The Legend of Zelda: Phantom Hourglass (Nintendo DS) Reader Review

Posted by By J4K 0 Number of reads 1397 Posted 16.12.2007

The Legend of Zelda: Phantom Hourglass is a game that many fans have been wondering about since it was first announced at GDC 2006. Many questions centered around how the unique features of the DS would be put to use. Here are some answers!


As the beginning scenes finished, and I began controlling Link around the beach, I could immediately see how tight and responsive the touch screen control is. All action takes place on the touch screen, with the buttons being used merely as hot keys to quickly pull up options. To attack an enemy, just tap on them. To thrust forward, draw a quick line from Link toward the enemy. Its done so simply and so well that you will soon forget the buttons even exist as you interface directly with Link.

The touch screen control isn't perfect, however. While it works 98 percent of the time, there are instances where the game will not interpret the rolling attack, and on occasion Link will attack mid air when you only intended him to run by, but these instances are so rare that they hardly make an impact on the over all gameplay.

The rest of the game is fairly standard Zelda. You sail the seas as in Windwaker, this time though its sped up a bit by way of a steam power instead of wind power. Over all, the world you traverse is fairly large and lively, with ships and enemies coming and going and many islands to visit and explore. On these islands are the many temples with their special items that have become Hallmarks of the series.

However, standard Zelda doesn't mean a bad thing. Though the game follows the Zelda pattern of find item beat temple, the temples themselves offer a lot of different challenges that are made interesting by the unique use of the items via the touch screen. The boomerang is an especially good example, as with the touch screen, you simply trace its path and the boomerang follows it with pixel perfection.You really have to play the game to fully understand the impact the touch screen control has had on the gameplay.

The touch screen isn't the only unique function of the DS that is put to good use. The Dual screens play a part in some of the most enjoyable boss battles in the series yet, and in the rest of the game, act as a map that shows you your surroundings.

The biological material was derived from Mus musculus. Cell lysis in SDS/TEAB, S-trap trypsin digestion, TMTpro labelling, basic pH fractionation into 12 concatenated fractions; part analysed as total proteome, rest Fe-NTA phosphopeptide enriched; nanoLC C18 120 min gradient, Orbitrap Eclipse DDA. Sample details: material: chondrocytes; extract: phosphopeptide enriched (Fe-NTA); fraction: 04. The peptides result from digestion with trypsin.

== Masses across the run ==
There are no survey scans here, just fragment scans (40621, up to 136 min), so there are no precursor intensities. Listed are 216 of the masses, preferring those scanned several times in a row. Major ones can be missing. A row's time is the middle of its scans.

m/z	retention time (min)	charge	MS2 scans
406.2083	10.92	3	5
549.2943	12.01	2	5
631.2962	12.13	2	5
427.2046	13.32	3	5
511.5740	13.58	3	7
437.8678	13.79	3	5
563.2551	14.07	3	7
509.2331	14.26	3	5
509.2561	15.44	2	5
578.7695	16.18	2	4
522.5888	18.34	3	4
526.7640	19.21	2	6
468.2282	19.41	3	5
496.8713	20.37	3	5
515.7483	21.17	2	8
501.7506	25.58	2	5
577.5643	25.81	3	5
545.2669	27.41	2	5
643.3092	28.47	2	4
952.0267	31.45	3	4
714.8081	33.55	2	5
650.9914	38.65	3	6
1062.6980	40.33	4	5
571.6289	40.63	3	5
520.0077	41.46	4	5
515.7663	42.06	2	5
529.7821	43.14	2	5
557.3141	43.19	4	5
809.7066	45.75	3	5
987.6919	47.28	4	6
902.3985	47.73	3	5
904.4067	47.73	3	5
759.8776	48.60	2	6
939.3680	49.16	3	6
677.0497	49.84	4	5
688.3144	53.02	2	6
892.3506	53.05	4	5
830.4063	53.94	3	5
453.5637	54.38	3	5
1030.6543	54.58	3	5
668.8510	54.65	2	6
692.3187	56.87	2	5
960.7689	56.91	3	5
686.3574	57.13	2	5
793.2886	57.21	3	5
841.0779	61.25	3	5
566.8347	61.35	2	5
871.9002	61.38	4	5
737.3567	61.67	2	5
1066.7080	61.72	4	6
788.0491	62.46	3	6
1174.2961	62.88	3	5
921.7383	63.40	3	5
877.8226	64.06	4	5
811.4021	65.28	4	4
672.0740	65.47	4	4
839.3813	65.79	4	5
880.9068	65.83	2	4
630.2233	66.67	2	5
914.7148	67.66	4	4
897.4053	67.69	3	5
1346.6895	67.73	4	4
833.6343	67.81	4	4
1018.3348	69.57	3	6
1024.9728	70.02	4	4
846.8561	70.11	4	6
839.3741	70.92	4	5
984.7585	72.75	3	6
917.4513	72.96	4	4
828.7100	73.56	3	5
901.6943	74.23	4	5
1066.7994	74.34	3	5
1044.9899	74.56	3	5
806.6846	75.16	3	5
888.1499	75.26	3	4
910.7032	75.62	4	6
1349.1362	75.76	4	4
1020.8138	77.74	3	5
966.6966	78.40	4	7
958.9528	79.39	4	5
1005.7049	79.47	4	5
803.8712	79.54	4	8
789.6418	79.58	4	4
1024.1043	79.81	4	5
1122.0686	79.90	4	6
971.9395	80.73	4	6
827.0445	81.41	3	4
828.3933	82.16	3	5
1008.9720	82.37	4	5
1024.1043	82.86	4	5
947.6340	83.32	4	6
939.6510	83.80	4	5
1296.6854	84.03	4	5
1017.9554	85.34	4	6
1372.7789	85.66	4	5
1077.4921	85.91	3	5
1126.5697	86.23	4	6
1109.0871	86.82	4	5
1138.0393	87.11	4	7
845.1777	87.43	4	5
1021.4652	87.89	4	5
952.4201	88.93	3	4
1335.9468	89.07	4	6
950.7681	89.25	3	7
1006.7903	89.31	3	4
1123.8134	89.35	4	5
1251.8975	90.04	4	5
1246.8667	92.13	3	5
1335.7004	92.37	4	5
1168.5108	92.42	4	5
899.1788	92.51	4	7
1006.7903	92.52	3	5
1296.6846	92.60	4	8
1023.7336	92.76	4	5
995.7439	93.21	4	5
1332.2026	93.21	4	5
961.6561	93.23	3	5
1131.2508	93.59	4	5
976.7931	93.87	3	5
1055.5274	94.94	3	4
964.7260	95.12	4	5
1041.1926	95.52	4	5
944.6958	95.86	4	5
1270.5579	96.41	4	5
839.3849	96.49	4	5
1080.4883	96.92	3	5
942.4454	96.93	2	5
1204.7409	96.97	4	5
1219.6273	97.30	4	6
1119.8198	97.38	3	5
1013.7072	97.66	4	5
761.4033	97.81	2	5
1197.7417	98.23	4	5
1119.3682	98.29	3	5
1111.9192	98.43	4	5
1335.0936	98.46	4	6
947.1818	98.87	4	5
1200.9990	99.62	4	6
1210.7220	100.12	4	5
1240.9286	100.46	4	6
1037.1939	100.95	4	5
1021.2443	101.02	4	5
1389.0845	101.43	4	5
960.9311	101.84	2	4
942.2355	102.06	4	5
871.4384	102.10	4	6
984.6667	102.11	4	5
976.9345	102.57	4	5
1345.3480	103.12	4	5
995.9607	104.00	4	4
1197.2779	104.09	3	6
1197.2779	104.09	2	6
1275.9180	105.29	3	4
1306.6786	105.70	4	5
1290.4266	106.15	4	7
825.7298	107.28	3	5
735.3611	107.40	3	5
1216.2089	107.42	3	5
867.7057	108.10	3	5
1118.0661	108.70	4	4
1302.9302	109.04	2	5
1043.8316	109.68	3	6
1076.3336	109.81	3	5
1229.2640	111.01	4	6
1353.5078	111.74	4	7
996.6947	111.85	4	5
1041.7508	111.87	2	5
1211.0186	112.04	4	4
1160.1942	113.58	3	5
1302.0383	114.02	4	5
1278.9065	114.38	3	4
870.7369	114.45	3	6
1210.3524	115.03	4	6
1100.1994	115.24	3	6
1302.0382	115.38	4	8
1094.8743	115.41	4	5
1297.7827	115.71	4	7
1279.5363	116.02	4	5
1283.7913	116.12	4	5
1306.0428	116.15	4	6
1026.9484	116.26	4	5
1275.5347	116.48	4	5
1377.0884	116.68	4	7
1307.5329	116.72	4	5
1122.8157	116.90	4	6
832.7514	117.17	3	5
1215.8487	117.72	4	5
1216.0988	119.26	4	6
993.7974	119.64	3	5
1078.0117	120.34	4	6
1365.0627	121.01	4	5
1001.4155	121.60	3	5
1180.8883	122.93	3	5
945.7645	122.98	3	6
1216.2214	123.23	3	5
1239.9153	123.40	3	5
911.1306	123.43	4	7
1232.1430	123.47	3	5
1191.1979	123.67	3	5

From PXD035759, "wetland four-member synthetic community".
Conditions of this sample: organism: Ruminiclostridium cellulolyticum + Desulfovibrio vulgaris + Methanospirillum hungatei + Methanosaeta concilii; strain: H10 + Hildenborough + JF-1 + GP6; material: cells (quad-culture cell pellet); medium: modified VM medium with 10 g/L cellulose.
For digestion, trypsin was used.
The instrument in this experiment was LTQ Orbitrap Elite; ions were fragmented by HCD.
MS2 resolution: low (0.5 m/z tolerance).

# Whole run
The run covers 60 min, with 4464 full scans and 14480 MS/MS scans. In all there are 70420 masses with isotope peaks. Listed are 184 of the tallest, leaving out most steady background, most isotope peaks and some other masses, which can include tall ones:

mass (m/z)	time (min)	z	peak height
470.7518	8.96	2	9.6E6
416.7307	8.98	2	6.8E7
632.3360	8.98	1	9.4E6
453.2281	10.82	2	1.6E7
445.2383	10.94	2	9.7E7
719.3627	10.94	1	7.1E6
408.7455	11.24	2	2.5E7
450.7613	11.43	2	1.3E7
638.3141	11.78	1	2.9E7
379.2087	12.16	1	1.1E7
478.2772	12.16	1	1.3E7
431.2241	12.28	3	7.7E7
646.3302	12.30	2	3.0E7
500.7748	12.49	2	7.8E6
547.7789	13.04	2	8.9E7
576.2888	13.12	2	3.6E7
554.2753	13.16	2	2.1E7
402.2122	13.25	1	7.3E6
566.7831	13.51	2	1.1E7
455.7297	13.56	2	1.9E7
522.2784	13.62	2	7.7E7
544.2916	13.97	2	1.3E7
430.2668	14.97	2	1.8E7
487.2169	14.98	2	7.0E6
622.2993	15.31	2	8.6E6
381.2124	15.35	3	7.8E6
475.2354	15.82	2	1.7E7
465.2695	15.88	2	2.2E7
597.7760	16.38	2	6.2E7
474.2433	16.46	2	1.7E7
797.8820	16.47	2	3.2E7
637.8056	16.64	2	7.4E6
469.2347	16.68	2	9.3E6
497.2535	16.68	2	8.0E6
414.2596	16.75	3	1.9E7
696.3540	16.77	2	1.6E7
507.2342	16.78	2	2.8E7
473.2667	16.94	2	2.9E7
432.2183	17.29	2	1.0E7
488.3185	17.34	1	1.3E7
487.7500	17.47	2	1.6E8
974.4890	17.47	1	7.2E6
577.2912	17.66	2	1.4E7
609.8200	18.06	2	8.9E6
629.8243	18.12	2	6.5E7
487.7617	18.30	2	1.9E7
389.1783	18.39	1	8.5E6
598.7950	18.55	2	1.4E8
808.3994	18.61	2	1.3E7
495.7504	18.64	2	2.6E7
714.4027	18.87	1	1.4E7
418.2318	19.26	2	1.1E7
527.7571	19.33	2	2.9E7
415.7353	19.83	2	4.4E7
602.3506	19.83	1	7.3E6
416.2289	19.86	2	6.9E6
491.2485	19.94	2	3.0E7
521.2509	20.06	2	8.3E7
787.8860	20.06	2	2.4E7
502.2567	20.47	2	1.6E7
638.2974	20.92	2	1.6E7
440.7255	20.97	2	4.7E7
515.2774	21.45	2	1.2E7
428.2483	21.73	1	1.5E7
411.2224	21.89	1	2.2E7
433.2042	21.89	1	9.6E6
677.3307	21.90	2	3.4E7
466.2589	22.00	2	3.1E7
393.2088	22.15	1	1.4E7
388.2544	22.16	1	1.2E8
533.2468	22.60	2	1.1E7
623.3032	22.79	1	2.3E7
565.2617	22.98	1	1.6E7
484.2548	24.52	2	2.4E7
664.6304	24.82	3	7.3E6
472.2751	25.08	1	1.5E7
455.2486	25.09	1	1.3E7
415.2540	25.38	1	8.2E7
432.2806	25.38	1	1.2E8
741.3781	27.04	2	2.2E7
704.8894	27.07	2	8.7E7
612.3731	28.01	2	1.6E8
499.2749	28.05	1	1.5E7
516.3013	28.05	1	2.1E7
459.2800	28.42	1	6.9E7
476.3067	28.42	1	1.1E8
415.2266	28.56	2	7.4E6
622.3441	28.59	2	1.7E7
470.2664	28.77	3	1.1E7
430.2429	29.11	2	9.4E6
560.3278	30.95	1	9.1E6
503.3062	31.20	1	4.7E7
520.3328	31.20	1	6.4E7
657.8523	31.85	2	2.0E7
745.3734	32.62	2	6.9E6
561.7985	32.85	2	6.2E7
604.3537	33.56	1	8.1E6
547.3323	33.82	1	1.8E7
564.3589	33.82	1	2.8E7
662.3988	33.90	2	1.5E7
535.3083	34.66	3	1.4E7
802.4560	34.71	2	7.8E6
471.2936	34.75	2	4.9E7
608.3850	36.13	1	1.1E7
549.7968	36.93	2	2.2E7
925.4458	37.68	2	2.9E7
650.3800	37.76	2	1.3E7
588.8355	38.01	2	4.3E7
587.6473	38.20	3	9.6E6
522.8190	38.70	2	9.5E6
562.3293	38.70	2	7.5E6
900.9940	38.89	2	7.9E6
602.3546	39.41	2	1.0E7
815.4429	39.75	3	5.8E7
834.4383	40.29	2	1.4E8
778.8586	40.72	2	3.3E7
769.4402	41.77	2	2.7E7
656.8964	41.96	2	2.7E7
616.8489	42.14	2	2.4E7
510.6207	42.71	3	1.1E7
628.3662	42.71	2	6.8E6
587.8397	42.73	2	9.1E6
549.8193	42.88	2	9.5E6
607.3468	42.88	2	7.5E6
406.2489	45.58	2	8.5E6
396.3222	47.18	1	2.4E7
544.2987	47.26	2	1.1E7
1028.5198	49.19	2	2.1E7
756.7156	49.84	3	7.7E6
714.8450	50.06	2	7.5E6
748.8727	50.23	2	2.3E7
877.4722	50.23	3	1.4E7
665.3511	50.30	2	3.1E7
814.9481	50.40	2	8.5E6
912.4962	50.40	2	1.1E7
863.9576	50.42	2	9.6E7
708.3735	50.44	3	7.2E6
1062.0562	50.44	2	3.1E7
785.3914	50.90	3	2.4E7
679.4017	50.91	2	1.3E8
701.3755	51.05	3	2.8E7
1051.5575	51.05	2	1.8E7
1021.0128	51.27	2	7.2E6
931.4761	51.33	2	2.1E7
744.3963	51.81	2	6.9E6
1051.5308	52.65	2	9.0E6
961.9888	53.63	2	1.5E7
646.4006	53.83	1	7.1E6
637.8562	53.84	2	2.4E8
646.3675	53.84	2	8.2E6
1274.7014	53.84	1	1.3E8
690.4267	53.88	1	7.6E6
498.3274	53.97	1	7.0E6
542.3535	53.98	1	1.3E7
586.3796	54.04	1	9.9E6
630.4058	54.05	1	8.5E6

The map itself ends up being far more handy than you might originally suspect. I would compare it to the map in Mario Kart DS, in that the player originally suspects that he will get little use out of it, but eventually finds it to be indispensable. The map in Phantom Hourglass is made even more useful by the ability to take notes. This importance is especially manifested in the games main temple, the Sea King's Temple.

In this temple, the player must make his way through it several times, progressing a bit farther each time. Taking careful notes ensures that the player knows what they are doing the next time they venture through.

Some players may complain about the repetition involved in the Sea King's Temple, but I found it to be very enjoyable. Over all, it offered the most challenge in a game that severely lacked difficulty. It also provided some of the more interesting concepts to the game, like the time limit, and the phantom guards which cannot be defeated. Both of these factors add together to bring an air of suspense and excitement to the temple, and in my opinion, also help to freshen the Zelda formula a bit.

Technically, the graphics are some of the best on the Nintendo DS. Many of the sights are pretty stunning for the DS, and the over all look is amazingly similar to Wind Waker. The sound is also very good, with proper effects for everything, and a decent sound track. The sound track, though good, is one of the weaker aspects of the game unfortunately. Too few of the tunes are memorable, and the ones that are are likely remixes of past Zelda tunes. Never the less, the sound track achieves its purpose and sets the mood well enough.


Over all, Phantom Hourglass does an excellent job of using all the unique features of the Nintendo DS. It combines excellent usage with excellent gameplay to achieve excellent results. While the games difficulty and somewhat short 15 hour length are disappointing, in the end, Phantom Hourglass is still a first-rate game and a worthy addition to the Legend of Zelda Series.

J4K's Rating Rated $score out of 10  9/10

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Developer

Nintendo

Publisher

Nintendo

Genre

Action Adventure

Players

1

C3 Score

Rated $score out of 10  9/10

Reader Score

Rated $score out of 10  8/10 (39 Votes)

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